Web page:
Yet another forecast for a mixed bag of weather meant that this weekend I needed to get cracking early – just in case, just in case things turned really nasty and put the kybosh on my plans. As a result I was out in the garden by 8o’clock on both days.
The weather wasn’t as bad as I’d expected – Saturday was great until about 5o’clock; Sunday started out dull, damp, dingy and wet, but by 11.15am(having gone indoors for American pancakes and The Archers) it had stopped raining and the rest of the day was fine.
This veg blog only contains a fraction of the work I got up to – all my general gardening can be read on my personal blog.
Before getting on with the new I wanted to check all was well with the crops that were already planted out. The radishes and the salad crops sown last week were quite dry under the polythene, so these needed a good soak; at the same time I gave them a light feed of Growmore and topped up the slug pellets.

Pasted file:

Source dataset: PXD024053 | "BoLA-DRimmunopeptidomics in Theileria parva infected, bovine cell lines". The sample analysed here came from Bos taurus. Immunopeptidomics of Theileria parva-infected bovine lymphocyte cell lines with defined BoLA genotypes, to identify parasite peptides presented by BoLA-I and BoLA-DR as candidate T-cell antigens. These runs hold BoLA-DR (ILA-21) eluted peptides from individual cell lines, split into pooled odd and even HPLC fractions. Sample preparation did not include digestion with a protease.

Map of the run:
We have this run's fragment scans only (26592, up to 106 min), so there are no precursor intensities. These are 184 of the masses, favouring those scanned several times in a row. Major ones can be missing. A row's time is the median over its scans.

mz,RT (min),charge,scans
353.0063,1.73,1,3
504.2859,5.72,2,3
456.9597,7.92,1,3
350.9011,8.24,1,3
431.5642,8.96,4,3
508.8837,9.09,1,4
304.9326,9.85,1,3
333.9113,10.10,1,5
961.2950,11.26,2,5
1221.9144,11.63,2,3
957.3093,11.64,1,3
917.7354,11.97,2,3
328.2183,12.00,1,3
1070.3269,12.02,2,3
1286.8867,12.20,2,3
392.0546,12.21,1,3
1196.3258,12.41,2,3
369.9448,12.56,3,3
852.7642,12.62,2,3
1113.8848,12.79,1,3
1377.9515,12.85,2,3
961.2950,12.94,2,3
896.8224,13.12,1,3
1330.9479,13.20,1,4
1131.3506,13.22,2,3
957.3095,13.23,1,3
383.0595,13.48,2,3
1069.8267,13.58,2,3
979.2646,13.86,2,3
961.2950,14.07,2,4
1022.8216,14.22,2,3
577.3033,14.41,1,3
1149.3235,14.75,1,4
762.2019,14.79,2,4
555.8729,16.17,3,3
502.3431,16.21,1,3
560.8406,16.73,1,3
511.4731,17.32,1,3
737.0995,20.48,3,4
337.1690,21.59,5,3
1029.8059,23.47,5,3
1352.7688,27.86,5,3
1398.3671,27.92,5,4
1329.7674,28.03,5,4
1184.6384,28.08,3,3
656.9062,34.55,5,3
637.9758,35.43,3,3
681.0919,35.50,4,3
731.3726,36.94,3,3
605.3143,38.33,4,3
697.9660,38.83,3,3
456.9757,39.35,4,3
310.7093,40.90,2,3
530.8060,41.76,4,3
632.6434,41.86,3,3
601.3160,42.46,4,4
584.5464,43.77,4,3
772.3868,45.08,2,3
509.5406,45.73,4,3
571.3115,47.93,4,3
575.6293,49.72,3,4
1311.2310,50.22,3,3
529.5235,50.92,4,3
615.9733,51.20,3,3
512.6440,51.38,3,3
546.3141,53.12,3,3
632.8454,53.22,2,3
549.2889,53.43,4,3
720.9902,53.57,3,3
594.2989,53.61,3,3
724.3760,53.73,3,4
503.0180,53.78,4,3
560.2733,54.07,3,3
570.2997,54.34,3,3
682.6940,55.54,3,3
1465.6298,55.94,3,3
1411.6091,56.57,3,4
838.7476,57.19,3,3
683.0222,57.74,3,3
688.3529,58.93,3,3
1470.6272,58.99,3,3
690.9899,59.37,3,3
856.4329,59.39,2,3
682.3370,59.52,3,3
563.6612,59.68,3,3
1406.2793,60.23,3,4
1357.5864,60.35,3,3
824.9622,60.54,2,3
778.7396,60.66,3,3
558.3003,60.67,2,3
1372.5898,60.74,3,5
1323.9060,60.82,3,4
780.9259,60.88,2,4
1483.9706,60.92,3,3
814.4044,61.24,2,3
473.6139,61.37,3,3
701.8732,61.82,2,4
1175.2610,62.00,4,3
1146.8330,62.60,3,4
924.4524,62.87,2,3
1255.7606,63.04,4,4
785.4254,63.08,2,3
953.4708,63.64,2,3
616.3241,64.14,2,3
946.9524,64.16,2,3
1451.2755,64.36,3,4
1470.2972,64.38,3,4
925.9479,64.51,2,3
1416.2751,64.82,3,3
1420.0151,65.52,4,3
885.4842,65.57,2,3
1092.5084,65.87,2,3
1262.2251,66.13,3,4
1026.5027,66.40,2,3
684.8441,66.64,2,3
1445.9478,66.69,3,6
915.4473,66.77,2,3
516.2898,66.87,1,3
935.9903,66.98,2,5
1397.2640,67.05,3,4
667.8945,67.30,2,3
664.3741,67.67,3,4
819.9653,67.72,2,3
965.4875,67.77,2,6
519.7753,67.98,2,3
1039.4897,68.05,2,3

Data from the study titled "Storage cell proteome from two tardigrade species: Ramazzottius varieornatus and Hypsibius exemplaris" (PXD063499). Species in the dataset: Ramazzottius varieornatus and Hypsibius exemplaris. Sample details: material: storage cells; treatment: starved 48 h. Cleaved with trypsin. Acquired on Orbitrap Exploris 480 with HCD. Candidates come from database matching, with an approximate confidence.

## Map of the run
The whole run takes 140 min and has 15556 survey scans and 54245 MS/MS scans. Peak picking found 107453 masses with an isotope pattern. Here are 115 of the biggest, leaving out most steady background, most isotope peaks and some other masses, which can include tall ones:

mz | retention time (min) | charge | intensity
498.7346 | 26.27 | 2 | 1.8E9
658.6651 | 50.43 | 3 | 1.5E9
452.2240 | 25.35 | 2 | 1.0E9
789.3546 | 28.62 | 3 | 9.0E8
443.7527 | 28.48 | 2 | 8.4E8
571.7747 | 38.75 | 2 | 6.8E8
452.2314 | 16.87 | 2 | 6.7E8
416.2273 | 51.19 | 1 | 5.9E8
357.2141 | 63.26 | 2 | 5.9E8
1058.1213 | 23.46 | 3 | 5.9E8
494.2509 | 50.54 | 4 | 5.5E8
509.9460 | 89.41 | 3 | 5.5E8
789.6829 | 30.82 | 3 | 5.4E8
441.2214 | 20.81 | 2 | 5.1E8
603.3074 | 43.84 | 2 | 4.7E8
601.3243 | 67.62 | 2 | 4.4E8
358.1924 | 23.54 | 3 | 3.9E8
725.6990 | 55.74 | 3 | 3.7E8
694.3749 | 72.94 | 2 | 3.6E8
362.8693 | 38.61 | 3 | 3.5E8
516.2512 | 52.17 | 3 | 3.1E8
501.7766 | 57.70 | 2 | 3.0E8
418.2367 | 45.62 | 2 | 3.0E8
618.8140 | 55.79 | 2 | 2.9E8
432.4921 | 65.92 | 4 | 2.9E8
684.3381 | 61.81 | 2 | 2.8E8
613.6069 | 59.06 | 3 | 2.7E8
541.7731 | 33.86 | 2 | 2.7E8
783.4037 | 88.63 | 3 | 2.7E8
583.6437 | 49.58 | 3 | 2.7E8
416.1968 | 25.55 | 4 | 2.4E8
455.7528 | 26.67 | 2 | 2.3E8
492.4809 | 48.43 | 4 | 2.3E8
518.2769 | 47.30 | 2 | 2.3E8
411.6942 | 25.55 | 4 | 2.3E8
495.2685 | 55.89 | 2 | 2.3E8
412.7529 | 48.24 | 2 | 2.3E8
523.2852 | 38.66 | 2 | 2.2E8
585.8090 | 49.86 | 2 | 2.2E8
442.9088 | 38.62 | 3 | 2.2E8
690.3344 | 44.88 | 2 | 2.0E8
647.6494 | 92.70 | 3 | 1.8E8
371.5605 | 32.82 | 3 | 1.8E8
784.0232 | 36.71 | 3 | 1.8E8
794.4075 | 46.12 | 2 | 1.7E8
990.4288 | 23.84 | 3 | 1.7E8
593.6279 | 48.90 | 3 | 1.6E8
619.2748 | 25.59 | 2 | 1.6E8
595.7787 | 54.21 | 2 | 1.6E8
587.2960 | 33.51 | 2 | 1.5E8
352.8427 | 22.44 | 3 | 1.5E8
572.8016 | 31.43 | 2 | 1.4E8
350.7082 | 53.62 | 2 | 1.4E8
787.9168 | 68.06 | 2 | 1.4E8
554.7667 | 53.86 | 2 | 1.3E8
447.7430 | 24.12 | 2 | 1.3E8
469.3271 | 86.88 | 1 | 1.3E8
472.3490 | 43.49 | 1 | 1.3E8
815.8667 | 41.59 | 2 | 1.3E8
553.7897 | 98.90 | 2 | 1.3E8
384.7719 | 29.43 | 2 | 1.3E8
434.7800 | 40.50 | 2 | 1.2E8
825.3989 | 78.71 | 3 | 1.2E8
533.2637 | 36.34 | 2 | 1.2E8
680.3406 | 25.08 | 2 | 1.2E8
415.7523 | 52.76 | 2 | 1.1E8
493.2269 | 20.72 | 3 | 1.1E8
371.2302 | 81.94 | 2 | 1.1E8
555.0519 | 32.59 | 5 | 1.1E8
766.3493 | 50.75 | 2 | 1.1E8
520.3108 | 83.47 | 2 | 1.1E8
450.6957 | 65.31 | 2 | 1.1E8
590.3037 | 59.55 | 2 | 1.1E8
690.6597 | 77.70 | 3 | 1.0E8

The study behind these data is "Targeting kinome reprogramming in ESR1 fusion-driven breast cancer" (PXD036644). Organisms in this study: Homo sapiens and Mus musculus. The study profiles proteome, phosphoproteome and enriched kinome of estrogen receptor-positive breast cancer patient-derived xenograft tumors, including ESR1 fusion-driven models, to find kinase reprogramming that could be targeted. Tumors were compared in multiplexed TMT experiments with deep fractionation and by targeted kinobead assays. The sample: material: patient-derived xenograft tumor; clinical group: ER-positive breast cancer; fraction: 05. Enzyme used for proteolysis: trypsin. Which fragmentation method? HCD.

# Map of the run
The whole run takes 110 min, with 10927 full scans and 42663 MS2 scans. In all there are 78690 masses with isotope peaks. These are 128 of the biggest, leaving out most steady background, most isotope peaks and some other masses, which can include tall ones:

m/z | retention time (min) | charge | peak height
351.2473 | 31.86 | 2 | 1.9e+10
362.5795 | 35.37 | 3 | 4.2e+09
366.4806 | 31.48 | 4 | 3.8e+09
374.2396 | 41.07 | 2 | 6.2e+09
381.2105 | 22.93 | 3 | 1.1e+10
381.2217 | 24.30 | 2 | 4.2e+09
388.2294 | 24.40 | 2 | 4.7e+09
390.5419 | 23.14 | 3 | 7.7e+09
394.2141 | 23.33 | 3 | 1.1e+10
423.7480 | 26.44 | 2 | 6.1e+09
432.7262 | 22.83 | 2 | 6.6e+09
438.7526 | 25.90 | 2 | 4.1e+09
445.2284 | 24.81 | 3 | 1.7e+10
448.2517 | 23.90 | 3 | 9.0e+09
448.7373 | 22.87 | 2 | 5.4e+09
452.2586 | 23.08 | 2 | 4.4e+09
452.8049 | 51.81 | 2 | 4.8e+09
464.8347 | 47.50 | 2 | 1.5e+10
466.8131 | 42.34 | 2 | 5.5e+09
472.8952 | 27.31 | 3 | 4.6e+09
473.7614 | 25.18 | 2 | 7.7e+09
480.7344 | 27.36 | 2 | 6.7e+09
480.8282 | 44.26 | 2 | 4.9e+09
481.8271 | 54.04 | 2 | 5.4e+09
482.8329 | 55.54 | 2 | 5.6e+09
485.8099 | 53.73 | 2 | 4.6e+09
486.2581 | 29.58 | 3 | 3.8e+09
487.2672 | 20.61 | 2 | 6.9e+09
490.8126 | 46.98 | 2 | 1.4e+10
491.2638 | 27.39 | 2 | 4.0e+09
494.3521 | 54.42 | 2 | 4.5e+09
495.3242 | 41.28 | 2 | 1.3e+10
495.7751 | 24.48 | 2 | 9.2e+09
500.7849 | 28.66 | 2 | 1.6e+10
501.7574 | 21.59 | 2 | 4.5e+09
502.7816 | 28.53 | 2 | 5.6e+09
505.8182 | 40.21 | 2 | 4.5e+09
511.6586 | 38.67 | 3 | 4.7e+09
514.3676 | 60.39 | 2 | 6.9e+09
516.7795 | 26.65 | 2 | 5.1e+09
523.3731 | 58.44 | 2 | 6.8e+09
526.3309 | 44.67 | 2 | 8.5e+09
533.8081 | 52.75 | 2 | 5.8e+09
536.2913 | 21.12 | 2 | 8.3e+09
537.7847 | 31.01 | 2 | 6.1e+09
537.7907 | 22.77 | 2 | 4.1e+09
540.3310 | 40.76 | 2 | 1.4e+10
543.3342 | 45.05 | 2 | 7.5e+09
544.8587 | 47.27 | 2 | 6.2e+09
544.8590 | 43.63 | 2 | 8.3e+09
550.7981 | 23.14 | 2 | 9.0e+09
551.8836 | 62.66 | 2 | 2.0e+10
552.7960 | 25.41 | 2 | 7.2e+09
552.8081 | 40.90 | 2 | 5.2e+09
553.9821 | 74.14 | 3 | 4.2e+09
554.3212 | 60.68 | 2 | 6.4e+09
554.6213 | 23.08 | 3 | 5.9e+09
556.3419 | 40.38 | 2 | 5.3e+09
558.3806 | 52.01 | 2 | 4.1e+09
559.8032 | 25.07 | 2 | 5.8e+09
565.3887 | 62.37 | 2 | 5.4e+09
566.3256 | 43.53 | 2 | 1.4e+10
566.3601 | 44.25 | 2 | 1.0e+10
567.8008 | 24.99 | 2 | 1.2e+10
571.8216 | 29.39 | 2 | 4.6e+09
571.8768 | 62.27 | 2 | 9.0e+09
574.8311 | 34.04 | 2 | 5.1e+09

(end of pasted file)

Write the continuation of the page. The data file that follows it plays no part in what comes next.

The broad beans had reached the top of the frame, so the top panels were removed and the plants needed their final tying in to the canes. There are masses of flowers on them, but I haven’t seen many bees yet, but there are definitely some flowers that have started to produce pods.
The lettuces in pots in the greenhouse also needed a good slosh of water and I also gave them a light liquid feed.
The propagators and the conservatory are now bursting with young seedlings, things germinating and a whole range of things just about to germinate. I think next weekend will be potting on crazy!
The peas and beans in the lean-to frame are growing well, but there were some gaps in the trays, so I decided to fill them with a second sowing. The onions, shallots and leeks are all ready for the allotment – another job for next weekend.
Finally, I remembered there were about 20 seed potatoes left over from planting at the allotment last weekend, and I didn’t want to waste them. Instead, I put some of our lovely, crumbly home-made compost into four old compost sacks and planted five tubers in each, covering them with a few inches of compost. As the shoots grow I’ll continue to cover them up with more compost until they reach the top of the bag; this way you get a really good crop. I know five tubers per bag is probably overkill, but it’s the usual 'can’t bear to throw it out’ syndrome coming into play – I’ll probably regret it later.